In industry, EDTA is mainly used to sequester metal ions in aqueous solution. In the textile industry, it prevents metal ion impurities from modifying colors of dyed products. In the pulp and paper industry, EDTA inhibits the ability of metal ions, especially Mn2+, from catalyzing the disproportionation of hydrogen peroxide, which is used in “chlorine-free bleaching.” In a similar manner, EDTA is added to some food as a preservative or stabilizer to prevent catalytic oxidative decoloration, which is catalyzed by metal ions.In soft drinks containing ascorbic acid and sodium benzoate, EDTA mitigates formation of benzene (a carcinogen).

The reduction of water hardness in laundry applications and the dissolution of scale in boilers both rely on EDTA and related complexants to bind Ca2+, Mg2+, as well as other metal ions. Once bound to EDTA, these metal centers tend not to form precipitates or to interfere with the action of the soaps and detergents. For similar reasons, cleaning solutions often contain EDTA.

The solubilization of ferric ions, at or below near neutral pH can be accomplished using EDTA. This property is useful in agriculture including hydroponics. However, given the pH dependence of ligand formation, EDTA is not helpful for improving Fe solubility in above neutral soils.Otherwise, at near-neutral pH and above, iron(III) forms insoluble salts, which are less bioavailable to susceptible plant species. Aqueous [Fe(edta)]− is used for removing (“scrubbing”) hydrogen sulfide from gas streams. This conversion is achieved by oxidizing the hydrogen sulfide to elemental sulfur, which is non-volatile:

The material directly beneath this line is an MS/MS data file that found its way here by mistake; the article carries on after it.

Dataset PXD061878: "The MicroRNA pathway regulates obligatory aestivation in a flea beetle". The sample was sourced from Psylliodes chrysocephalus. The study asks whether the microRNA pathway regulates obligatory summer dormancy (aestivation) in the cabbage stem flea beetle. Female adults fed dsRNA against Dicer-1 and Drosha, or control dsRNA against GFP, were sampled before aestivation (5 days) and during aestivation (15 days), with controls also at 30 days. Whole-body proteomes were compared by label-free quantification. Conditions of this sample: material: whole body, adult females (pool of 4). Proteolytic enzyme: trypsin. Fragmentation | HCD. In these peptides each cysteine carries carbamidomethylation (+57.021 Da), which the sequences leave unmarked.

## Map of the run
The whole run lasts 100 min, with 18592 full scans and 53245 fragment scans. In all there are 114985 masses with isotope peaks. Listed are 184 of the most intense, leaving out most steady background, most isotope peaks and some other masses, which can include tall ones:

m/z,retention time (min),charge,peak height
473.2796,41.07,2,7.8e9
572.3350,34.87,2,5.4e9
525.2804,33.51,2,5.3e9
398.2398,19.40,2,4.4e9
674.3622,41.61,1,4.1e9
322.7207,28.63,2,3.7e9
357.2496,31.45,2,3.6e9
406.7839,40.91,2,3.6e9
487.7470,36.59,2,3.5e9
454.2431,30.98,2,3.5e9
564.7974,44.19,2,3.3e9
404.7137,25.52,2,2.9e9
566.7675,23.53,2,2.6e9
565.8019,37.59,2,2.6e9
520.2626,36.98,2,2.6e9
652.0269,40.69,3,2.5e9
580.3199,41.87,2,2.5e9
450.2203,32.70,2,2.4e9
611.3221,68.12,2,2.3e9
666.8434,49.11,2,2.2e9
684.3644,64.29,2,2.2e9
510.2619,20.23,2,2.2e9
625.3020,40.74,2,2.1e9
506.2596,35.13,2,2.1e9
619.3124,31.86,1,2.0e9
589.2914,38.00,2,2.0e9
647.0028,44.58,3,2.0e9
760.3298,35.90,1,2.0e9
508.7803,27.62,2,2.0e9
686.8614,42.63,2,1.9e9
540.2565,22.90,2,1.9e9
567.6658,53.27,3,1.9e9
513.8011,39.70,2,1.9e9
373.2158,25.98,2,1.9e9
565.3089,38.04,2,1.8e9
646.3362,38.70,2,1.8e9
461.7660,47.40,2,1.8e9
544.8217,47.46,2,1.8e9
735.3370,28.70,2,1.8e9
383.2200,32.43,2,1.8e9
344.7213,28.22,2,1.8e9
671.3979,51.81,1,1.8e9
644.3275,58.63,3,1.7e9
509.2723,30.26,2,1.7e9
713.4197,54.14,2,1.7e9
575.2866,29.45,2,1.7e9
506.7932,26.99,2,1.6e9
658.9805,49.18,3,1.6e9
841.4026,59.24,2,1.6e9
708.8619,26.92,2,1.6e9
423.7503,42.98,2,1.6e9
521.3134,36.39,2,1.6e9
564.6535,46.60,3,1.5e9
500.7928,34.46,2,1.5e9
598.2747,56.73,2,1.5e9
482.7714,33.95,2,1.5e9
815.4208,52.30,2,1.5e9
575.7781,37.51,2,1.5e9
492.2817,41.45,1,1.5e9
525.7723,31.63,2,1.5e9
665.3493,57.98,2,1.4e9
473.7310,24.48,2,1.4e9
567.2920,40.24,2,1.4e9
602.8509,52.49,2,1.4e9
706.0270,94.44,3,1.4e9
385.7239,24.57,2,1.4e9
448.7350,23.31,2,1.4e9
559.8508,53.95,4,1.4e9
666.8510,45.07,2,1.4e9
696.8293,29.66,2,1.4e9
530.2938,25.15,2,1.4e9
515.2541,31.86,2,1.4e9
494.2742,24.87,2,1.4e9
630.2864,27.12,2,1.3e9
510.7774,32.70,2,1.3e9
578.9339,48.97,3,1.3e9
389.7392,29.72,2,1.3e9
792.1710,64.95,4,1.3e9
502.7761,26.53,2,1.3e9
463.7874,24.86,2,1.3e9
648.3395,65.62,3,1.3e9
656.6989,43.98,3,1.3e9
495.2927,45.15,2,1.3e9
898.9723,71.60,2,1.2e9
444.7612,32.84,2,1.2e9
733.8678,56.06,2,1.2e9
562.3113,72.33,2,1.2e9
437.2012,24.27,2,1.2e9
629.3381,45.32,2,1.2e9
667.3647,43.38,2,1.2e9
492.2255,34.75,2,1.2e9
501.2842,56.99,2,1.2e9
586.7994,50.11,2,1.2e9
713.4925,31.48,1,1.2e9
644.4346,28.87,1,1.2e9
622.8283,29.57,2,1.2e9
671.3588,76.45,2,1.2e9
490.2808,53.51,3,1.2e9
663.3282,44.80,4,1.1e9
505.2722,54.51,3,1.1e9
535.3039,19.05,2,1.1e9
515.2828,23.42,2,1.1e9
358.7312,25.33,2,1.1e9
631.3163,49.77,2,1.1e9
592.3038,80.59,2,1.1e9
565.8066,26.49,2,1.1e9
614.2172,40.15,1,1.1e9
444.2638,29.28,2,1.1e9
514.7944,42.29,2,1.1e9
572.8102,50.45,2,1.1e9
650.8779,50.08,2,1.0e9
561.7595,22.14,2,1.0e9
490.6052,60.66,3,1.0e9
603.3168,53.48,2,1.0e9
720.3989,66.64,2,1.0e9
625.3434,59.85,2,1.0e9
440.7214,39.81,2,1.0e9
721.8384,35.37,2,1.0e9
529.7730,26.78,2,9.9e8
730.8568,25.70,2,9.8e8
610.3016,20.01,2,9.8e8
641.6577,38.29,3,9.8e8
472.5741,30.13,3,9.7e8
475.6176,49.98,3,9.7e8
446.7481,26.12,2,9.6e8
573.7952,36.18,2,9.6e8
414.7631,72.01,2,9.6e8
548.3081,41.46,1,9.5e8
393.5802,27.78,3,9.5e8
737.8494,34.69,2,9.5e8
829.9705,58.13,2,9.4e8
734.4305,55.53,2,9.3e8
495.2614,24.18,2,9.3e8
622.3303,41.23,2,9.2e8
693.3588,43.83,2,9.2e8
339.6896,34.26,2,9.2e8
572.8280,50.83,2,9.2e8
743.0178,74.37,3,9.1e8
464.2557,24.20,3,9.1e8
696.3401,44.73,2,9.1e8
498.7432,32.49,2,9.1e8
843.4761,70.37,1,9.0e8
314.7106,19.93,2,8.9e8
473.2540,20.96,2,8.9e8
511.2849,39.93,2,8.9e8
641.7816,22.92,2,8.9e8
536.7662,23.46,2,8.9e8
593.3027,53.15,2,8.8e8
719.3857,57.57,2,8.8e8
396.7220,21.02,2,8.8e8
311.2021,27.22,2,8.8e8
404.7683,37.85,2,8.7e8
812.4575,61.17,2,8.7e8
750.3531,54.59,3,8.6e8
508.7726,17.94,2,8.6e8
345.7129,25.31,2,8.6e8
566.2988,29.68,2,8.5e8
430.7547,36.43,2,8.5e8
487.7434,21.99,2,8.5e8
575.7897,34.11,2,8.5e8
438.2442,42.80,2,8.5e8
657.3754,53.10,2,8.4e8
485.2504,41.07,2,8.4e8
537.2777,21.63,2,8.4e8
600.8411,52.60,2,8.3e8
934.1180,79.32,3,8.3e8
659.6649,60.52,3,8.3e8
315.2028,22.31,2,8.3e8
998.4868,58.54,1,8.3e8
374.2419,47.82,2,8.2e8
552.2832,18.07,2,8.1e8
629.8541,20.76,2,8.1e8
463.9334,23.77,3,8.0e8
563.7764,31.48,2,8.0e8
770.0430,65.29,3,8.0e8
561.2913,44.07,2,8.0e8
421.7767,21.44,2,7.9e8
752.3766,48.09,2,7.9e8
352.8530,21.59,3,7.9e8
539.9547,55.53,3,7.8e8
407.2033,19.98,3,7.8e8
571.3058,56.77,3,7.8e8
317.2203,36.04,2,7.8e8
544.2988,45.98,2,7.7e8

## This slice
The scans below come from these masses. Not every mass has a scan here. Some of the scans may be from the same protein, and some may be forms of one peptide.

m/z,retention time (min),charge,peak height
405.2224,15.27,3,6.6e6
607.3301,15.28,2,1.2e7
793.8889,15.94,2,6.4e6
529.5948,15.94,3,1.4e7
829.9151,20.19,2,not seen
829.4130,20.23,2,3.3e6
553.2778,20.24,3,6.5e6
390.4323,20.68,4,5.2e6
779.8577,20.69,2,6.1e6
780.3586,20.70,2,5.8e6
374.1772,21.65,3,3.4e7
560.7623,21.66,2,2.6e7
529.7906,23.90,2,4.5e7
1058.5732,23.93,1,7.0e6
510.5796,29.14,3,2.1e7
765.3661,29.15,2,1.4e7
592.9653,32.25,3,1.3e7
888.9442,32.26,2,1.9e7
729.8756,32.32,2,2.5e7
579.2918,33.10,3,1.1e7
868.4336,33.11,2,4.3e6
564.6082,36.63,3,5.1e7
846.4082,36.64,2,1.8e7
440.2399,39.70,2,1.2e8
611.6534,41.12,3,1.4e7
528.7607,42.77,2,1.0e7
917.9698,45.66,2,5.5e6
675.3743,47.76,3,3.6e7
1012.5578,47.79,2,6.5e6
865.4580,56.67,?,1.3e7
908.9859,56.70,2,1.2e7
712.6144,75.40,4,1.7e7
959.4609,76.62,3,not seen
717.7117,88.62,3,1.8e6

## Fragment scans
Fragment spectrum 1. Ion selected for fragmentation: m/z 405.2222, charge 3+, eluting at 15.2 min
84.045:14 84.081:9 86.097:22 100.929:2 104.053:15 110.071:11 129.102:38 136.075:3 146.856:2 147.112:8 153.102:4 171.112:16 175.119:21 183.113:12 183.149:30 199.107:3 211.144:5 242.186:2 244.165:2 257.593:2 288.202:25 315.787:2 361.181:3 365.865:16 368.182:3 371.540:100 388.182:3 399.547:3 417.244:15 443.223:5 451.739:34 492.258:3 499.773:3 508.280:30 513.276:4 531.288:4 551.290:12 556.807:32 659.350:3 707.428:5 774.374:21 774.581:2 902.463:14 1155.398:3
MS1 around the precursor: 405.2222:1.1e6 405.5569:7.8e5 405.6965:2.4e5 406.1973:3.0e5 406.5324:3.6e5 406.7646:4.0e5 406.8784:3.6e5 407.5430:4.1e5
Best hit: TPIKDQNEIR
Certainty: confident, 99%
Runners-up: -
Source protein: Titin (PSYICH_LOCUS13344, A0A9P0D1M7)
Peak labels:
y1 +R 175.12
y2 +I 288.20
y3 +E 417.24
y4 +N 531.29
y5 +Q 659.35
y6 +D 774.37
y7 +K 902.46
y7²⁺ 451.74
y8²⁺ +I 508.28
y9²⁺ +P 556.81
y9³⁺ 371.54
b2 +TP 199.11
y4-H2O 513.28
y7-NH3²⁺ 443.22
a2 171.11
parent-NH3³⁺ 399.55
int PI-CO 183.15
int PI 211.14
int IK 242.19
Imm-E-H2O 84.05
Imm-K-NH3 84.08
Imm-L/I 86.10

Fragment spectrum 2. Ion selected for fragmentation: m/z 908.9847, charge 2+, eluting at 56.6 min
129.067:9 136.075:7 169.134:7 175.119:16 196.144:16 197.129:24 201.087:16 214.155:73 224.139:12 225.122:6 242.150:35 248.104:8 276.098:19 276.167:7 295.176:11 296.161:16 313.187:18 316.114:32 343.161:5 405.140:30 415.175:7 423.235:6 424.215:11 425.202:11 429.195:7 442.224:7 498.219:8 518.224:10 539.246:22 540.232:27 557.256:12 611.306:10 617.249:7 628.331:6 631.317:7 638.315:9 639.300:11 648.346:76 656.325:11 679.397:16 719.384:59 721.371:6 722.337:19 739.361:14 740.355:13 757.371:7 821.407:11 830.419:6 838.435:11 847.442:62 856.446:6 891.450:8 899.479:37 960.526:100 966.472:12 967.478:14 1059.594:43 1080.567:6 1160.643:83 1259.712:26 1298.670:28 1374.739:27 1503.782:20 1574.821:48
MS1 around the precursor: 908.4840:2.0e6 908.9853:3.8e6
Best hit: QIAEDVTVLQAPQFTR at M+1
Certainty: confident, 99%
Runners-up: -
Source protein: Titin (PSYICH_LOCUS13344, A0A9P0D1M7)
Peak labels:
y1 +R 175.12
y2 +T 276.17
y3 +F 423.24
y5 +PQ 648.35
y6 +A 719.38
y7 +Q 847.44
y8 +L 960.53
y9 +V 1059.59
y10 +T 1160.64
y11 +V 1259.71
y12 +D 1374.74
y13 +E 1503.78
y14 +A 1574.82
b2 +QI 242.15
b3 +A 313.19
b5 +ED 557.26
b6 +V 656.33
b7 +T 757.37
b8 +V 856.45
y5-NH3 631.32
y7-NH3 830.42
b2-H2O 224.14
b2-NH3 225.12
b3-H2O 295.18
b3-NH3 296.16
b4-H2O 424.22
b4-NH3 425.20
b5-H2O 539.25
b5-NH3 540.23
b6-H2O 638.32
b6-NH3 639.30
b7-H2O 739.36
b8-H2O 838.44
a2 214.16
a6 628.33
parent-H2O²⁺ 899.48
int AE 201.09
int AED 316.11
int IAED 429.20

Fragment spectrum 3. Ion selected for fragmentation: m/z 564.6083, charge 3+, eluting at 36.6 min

2 [Fe(edta)]− + H2S → 2 [Fe(edta)]2− + S + 2 H+
In this application, the ferric center is reduced to its ferrous derivative, which can then be reoxidized by air. In similar manner, nitrogen oxides are removed from gas streams using [Fe(edta)]2−. The oxidizing properties of [Fe(edta)]− are also exploited in photography, where it is used to solubilize silver particles.

EDTA was used in the separation of the lanthanide metals by ion-exchange chromatography. Perfected by F.H. Spedding et al. in 1954, the method relies on the steady increase in stability constant of the lanthanide EDTA complexes with atomic number. Using sulfonated polystyrene beads and copper(II) as a retaining ion, EDTA causes the lanthanides to migrate down the column of resin while separating into bands of pure lanthanide. The lanthanides elute in order of decreasing atomic number. Due to the expense of this method, relative to counter-current solvent extraction, ion-exchange is now used only to obtain the highest purities of lanthanide (typically greater than 4N, 99.99%)